Should large numbers of people start getting desperately ill from the virus, ventilators will be needed. Sierra Leone has 3 ventilators, all of which are located at the Choithram Hospital in Freetown, the ministers confirmed.
The government’s intention to buy 50 more ventilators from abroad when the whole world is experiencing huge shortage in supplies, gives little comfort. It says that 8 ventilators have already been ordered but not yet arrived. Will they ever arrive? And if so, will they arrive on time to help avert catastrophe?
Lessons learnt from the Ebola corruption scandal must be a painful reminder of what happens, when public officials who are meant to look after the interests of society become cowboys – lining their own pockets with public funds instead of spending the money on much needed medical protective wear and healthcare equipment.
As at today, Sierra Leone has less than 20,800 testing kits, which ministers say is sufficient for testing on 4,000 people – based on the questionable rationale that each person would require five tests? How reliable are these test kits? Is the government relying solely on 34 Military Hospital to conduct these test?
Why not encourage 34 Military Hospital testing specialists – who the Sierra Leone Telegraph understand are largely from China, to train and collaborate with the two privately owned laboratories in Freetown to facilitate knowledge transfer, capacity-building and improve the country’s testing capability and response?
The response of the country’s medics says it all. They are dissatisfied with the government’s preparedness and response so far, and want more to be done. Their demands are clear.
“As an association we are not happy with the measures that have been taken so far, namely testing of contacts. There is strong indication that there is already community transmission of the virus within the Sierra Leone population. In keeping with stringent measures to control the virus, we as an Association recommend that:-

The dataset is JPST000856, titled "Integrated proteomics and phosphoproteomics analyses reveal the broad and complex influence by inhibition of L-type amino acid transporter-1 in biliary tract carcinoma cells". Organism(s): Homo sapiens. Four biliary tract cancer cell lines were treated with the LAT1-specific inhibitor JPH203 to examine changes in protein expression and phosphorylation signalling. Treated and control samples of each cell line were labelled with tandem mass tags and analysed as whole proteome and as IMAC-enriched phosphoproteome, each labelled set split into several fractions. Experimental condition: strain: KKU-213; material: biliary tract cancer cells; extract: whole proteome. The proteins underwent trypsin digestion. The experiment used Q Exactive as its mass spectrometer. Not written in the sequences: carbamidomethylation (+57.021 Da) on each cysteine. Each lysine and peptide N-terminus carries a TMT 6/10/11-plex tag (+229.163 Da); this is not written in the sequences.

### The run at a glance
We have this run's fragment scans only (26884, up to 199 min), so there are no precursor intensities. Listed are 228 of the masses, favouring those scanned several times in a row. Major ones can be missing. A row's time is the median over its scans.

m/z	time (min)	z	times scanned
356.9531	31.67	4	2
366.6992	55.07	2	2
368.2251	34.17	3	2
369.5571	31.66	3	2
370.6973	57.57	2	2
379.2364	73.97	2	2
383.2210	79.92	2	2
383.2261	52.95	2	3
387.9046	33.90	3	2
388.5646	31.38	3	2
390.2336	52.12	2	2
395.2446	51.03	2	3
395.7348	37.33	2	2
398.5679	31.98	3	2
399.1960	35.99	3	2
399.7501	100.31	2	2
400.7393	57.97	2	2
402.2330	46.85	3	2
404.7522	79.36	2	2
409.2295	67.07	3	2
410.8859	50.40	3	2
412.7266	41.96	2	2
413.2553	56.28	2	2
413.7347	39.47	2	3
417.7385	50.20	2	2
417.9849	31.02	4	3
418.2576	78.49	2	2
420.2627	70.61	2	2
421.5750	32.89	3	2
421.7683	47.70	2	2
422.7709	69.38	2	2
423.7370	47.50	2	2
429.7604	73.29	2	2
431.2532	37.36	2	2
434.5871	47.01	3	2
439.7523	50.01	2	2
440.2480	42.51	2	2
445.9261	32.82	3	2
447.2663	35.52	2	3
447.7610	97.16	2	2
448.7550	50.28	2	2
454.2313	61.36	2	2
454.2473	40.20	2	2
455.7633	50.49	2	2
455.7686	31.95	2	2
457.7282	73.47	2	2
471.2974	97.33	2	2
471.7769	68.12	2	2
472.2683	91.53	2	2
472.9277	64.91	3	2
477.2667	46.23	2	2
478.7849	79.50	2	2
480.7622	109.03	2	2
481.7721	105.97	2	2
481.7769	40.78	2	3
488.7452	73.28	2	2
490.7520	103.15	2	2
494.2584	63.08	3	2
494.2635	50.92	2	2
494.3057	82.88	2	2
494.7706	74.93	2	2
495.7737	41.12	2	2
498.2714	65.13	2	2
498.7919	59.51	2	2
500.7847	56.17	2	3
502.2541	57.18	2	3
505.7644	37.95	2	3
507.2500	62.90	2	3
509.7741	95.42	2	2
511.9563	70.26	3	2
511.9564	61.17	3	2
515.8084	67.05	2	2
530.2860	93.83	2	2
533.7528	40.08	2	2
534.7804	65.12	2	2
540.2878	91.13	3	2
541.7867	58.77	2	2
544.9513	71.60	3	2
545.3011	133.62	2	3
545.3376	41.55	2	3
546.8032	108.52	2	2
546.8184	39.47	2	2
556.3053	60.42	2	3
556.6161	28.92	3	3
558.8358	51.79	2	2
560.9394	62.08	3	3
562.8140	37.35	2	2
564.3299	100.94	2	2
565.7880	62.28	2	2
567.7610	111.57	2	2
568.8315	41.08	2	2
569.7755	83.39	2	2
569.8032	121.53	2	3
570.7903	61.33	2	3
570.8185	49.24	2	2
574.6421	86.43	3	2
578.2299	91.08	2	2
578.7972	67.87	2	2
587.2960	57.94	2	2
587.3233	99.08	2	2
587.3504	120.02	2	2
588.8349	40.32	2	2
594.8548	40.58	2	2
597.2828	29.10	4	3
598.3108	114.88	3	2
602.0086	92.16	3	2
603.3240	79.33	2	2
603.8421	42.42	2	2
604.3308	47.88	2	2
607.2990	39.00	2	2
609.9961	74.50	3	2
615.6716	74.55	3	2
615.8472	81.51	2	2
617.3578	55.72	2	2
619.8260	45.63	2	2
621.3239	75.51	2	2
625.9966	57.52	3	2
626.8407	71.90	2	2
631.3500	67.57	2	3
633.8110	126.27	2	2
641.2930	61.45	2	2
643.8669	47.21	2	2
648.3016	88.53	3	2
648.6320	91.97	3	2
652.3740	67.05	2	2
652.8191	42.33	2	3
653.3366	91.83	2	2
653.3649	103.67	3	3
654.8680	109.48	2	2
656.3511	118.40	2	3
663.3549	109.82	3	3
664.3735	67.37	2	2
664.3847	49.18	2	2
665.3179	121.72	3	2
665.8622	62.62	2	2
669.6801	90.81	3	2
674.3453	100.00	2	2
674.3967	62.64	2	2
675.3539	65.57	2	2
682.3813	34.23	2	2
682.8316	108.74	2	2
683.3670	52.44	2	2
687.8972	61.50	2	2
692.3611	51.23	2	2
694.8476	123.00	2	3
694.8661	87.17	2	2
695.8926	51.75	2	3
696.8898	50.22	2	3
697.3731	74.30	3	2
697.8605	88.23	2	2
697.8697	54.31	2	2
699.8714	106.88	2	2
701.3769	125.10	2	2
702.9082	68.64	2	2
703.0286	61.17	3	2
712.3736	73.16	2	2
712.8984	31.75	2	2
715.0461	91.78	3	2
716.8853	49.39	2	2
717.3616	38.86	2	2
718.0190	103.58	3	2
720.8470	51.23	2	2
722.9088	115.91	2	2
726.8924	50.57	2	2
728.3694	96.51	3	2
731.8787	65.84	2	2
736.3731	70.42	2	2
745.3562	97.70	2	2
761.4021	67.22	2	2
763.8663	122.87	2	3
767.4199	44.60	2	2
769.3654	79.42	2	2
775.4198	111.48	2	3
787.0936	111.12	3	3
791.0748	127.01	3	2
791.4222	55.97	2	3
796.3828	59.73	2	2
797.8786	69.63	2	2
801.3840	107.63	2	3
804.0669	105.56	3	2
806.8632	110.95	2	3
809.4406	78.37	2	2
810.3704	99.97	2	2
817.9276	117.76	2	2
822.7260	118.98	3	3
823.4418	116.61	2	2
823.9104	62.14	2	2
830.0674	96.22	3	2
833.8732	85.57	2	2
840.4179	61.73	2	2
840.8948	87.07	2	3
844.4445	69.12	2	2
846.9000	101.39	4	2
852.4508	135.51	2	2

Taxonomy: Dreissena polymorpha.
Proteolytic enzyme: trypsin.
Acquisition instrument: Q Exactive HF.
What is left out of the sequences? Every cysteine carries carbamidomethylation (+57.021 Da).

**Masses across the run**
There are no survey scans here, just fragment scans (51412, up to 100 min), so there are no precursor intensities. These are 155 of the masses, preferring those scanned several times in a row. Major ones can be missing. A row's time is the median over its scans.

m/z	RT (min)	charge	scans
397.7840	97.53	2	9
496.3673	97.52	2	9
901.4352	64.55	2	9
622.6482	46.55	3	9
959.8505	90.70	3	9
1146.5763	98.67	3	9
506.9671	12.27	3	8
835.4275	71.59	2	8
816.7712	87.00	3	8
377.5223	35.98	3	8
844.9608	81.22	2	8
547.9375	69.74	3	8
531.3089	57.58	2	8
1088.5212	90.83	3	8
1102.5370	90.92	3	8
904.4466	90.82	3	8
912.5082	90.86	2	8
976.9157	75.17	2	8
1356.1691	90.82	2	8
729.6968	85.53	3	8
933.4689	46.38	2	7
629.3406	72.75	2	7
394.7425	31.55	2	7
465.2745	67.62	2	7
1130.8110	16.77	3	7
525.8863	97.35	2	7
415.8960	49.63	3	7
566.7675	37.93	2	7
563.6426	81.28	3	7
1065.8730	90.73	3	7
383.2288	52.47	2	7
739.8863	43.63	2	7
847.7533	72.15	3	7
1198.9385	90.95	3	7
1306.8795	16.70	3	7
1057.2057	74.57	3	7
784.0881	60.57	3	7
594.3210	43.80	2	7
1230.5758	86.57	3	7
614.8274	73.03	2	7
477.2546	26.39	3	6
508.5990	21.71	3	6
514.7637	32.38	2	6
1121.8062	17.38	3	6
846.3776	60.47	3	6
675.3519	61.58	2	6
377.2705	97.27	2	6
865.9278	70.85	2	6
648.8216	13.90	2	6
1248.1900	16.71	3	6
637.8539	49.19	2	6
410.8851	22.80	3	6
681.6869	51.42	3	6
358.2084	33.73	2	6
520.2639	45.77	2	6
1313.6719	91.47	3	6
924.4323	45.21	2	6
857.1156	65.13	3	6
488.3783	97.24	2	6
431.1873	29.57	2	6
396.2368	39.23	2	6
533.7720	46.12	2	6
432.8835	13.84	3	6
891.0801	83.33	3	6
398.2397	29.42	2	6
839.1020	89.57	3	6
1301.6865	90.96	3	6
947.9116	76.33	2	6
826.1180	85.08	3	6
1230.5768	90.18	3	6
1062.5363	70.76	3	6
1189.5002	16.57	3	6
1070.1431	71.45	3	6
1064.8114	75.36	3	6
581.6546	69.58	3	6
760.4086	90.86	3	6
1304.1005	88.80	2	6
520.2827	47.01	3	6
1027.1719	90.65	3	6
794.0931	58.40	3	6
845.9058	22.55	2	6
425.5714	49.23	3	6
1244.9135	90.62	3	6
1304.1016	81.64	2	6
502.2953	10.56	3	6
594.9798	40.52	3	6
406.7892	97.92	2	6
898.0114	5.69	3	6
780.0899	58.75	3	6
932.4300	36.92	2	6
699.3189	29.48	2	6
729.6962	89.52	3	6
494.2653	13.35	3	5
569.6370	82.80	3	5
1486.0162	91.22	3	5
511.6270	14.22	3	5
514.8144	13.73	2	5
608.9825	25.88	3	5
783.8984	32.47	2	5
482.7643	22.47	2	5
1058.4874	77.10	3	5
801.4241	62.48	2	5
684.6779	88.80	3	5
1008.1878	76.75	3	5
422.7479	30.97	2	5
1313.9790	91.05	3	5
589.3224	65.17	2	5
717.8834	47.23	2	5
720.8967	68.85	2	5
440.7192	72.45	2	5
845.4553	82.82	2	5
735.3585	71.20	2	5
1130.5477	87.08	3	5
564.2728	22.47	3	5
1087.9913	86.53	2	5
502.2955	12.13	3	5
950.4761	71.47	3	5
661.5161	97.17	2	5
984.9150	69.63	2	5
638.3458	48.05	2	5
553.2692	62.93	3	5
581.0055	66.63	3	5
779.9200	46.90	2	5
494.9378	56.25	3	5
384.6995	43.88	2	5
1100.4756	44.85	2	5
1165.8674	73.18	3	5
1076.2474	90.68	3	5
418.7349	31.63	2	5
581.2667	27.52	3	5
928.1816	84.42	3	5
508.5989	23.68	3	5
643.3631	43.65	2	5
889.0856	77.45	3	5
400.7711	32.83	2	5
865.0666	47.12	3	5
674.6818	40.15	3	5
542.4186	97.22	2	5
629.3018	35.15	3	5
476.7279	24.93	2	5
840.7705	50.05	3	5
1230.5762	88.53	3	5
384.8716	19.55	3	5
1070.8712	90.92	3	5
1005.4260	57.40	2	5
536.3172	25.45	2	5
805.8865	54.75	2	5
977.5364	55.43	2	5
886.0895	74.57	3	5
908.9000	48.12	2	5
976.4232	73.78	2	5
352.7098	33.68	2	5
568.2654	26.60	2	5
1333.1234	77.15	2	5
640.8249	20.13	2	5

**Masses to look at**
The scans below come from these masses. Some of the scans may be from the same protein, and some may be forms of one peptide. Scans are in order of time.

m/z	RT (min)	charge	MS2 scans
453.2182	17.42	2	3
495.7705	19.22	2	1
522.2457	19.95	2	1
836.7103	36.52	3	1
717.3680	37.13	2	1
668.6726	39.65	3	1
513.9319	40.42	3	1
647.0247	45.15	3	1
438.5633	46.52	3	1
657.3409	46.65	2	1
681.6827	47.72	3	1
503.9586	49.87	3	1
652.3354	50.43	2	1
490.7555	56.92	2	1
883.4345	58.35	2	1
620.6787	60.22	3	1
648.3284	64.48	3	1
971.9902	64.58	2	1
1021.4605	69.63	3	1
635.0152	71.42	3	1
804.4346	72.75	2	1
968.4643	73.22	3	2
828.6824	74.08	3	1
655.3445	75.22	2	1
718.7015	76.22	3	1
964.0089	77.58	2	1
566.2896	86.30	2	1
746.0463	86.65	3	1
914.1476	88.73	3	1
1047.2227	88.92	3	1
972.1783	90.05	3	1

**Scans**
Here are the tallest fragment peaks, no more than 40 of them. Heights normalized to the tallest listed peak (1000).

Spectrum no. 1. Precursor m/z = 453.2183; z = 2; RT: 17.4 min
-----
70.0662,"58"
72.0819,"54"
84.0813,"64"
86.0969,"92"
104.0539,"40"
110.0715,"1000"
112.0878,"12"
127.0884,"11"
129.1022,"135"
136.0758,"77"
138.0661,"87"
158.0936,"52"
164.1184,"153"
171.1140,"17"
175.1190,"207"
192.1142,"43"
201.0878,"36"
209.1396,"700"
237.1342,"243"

– The period of Lockdown (i.e. Limiting movement of citizens) be extended to 14 (fourteen) days (based on the known disease incubation period), where all previously quarantined be located and tested and if positive their contacts traced, isolated and tested.
– Ensure that PPE (Personal Protective Equipment) and N95 masks are immediately available to all health facilities for healthcare workers as the frontline against the disease.
– All 26 (twenty six) doctors and staff at Ola During Children’s Hospital are potential contacts of Case 2 and should be isolated and tested after quarantine whether symptomatic or not.
– A designated and adequate facility be made available immediately for affected frontline healthcare workers.
– To strongly consider all necessary support and compensation for frontline healthcare workers who will be risking their lives and those of their families to provide much needed service to Sierra Leone.
“We urge the Ministry of Health/Govt. Of Sierra Leone to act with extreme urgency to control the COVID-19.”
The World Bank and IMF have in the last two days announced a whopping $28 Million to help the government respond effectively to the COVID-19 pandemic. But is it all too late?
Is the virus now universally spread across various communities in the country, where symptoms are being diagnosed or mistaken for the common cold?
Whiles many would say that the $28 Million arrived too late to help strengthen and prepare the healthcare sector with much needed supplies from abroad, there is no doubt the economy is going to need a lot more than $28 million to get it resuscitated back to its feet, after COVID-19 would have long said goodbye.